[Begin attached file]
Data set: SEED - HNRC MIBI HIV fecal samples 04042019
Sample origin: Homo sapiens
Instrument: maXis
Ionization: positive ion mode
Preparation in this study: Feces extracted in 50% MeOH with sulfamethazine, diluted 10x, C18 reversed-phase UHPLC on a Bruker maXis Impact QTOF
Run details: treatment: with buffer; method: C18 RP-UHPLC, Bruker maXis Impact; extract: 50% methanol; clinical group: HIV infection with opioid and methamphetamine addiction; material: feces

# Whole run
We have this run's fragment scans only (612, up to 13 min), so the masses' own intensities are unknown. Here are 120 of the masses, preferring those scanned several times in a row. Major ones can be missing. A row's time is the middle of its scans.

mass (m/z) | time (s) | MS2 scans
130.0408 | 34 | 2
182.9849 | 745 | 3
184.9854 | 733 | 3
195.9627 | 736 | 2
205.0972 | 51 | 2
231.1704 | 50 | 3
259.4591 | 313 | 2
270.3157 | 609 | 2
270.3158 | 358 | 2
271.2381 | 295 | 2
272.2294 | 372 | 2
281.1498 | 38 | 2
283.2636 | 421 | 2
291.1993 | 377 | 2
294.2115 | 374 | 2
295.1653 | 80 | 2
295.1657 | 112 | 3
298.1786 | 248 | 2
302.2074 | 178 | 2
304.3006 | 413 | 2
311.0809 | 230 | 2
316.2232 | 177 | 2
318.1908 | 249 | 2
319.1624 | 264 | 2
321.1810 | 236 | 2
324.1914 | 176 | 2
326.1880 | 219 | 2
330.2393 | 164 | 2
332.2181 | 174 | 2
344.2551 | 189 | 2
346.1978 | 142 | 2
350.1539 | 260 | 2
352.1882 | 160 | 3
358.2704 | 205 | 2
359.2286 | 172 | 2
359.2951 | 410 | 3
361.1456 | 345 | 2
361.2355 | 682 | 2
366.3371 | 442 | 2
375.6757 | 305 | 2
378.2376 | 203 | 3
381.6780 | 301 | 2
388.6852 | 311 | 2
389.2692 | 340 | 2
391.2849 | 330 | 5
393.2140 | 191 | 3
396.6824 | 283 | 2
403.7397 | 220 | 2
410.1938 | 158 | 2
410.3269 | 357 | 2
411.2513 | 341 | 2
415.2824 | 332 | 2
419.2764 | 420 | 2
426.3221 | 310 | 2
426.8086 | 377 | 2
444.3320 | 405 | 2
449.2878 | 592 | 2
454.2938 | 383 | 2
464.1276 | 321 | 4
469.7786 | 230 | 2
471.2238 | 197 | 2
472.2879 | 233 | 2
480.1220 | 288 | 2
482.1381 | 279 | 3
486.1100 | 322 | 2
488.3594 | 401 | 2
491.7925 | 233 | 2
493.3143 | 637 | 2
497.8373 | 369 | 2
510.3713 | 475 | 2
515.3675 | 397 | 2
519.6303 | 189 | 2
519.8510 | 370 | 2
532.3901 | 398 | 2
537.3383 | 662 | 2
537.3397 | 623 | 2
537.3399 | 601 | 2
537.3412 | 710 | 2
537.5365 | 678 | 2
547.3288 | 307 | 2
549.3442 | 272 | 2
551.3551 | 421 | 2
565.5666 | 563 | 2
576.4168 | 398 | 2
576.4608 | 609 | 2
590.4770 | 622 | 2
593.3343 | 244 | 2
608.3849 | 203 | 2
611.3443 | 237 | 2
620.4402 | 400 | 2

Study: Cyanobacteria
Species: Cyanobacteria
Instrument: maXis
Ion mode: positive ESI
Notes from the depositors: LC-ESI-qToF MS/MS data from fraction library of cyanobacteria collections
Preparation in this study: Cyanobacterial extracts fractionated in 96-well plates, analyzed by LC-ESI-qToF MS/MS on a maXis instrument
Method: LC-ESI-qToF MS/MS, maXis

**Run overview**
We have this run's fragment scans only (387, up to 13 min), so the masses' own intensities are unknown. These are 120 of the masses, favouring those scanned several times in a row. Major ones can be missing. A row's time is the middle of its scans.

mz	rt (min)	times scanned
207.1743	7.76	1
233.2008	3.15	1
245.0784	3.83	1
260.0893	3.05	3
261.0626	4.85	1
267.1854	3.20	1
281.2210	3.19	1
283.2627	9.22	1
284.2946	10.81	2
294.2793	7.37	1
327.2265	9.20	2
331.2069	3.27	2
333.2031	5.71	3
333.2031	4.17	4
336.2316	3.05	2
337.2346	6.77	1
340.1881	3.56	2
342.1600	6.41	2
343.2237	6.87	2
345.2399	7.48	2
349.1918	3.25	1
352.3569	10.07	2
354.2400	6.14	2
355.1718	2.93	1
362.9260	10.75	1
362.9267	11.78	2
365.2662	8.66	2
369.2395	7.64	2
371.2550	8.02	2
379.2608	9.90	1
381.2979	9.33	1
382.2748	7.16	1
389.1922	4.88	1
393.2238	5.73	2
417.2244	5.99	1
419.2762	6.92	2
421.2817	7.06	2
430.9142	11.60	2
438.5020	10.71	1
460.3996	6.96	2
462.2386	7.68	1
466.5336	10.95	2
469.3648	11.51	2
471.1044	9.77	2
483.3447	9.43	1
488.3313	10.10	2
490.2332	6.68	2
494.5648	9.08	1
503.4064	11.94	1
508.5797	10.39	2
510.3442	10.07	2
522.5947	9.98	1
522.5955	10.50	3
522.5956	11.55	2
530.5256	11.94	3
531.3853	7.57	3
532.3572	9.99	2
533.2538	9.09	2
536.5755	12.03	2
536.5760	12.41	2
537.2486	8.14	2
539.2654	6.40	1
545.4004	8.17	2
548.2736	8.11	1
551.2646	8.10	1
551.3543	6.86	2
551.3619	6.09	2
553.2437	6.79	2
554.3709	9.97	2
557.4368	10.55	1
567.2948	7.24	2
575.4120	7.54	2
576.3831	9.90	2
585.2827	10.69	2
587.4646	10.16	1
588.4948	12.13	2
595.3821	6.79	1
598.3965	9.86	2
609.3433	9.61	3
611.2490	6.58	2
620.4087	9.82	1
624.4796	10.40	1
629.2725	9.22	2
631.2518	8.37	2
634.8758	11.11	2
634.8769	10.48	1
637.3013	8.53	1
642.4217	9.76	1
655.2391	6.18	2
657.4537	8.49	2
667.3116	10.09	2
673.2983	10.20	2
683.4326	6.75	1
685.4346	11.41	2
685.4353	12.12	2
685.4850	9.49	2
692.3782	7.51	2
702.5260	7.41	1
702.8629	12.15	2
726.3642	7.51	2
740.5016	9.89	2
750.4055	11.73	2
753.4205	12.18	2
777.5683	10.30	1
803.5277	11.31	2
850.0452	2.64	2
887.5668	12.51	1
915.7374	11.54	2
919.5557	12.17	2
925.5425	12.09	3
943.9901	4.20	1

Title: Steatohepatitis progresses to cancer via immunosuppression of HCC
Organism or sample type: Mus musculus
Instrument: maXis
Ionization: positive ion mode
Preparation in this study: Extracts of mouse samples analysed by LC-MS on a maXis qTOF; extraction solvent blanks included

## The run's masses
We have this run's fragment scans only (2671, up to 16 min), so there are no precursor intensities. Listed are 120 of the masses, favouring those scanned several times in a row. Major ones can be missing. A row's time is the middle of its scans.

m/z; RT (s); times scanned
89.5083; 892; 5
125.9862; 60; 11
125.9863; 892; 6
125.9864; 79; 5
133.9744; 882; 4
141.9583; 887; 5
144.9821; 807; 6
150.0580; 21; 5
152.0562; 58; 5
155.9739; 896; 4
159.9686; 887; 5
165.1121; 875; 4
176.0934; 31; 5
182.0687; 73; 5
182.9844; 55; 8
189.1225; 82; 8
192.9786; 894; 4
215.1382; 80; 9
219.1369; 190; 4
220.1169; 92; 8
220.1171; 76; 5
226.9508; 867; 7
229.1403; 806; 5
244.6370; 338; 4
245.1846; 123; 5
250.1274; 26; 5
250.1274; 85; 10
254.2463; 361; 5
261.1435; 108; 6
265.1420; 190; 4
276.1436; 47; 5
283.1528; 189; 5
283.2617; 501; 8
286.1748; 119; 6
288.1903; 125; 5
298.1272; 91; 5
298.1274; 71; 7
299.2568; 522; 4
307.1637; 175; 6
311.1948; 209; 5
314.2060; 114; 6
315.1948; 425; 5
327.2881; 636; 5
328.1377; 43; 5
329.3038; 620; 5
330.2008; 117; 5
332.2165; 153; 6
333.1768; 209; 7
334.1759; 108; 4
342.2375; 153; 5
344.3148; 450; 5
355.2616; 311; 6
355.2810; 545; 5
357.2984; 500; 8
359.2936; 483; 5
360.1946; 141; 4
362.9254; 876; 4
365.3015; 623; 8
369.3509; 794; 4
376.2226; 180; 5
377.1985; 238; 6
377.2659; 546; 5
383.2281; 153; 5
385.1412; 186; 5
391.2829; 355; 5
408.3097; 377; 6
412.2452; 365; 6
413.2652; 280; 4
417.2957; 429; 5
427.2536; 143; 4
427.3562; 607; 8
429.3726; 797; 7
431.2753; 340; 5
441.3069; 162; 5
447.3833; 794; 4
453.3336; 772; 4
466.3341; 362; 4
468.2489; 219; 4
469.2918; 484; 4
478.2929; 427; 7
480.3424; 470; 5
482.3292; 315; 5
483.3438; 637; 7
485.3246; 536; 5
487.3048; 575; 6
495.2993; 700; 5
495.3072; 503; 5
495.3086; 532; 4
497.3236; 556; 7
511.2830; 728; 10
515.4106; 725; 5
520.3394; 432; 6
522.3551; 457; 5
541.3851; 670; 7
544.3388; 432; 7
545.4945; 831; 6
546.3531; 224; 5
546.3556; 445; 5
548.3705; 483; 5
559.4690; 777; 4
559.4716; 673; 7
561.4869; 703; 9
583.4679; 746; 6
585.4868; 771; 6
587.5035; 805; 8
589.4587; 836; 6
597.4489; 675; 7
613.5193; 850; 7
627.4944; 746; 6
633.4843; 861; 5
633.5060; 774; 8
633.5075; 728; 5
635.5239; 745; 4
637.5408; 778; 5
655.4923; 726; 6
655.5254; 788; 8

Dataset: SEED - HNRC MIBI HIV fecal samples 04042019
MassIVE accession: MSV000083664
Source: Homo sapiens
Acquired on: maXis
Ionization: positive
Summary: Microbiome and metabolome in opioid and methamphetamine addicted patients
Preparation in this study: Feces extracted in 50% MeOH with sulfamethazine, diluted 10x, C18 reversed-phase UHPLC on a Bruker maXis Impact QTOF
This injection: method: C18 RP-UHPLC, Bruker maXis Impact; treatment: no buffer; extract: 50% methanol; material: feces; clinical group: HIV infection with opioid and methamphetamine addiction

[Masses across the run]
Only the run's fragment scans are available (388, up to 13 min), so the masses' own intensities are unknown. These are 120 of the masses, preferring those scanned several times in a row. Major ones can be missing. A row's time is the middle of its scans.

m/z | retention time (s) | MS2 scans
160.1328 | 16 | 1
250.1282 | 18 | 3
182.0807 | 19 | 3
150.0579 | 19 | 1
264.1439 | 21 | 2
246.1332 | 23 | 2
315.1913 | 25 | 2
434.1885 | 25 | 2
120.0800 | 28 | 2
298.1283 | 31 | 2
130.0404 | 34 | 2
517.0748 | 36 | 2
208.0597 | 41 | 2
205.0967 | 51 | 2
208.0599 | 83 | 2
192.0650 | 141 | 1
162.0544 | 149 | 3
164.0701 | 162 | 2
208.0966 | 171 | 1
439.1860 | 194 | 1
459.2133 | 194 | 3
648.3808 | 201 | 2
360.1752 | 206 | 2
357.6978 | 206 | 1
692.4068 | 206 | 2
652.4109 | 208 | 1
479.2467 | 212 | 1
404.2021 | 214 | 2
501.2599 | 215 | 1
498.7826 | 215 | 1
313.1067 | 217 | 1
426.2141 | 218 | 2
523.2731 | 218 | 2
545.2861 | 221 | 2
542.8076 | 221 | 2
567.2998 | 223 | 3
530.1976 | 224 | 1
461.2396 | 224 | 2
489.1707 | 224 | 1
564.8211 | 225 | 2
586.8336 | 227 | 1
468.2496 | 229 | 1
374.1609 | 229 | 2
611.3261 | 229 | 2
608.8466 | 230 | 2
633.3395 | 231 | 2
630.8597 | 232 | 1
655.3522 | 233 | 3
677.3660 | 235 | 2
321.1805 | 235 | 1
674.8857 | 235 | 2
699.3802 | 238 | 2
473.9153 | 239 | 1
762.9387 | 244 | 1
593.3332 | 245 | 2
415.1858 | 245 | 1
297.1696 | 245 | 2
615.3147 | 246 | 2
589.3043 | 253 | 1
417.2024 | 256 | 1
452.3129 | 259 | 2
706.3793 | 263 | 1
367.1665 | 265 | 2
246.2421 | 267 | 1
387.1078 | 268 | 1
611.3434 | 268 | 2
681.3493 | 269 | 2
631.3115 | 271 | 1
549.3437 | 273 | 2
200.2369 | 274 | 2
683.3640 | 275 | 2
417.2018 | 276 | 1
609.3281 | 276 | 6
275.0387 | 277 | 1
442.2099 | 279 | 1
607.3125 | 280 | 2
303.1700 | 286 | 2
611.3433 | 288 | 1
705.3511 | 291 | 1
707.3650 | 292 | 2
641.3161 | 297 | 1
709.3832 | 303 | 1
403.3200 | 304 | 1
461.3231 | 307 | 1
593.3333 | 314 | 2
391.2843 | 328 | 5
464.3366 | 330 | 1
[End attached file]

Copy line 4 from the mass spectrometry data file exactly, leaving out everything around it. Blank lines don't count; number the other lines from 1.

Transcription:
Ionization: positive ion mode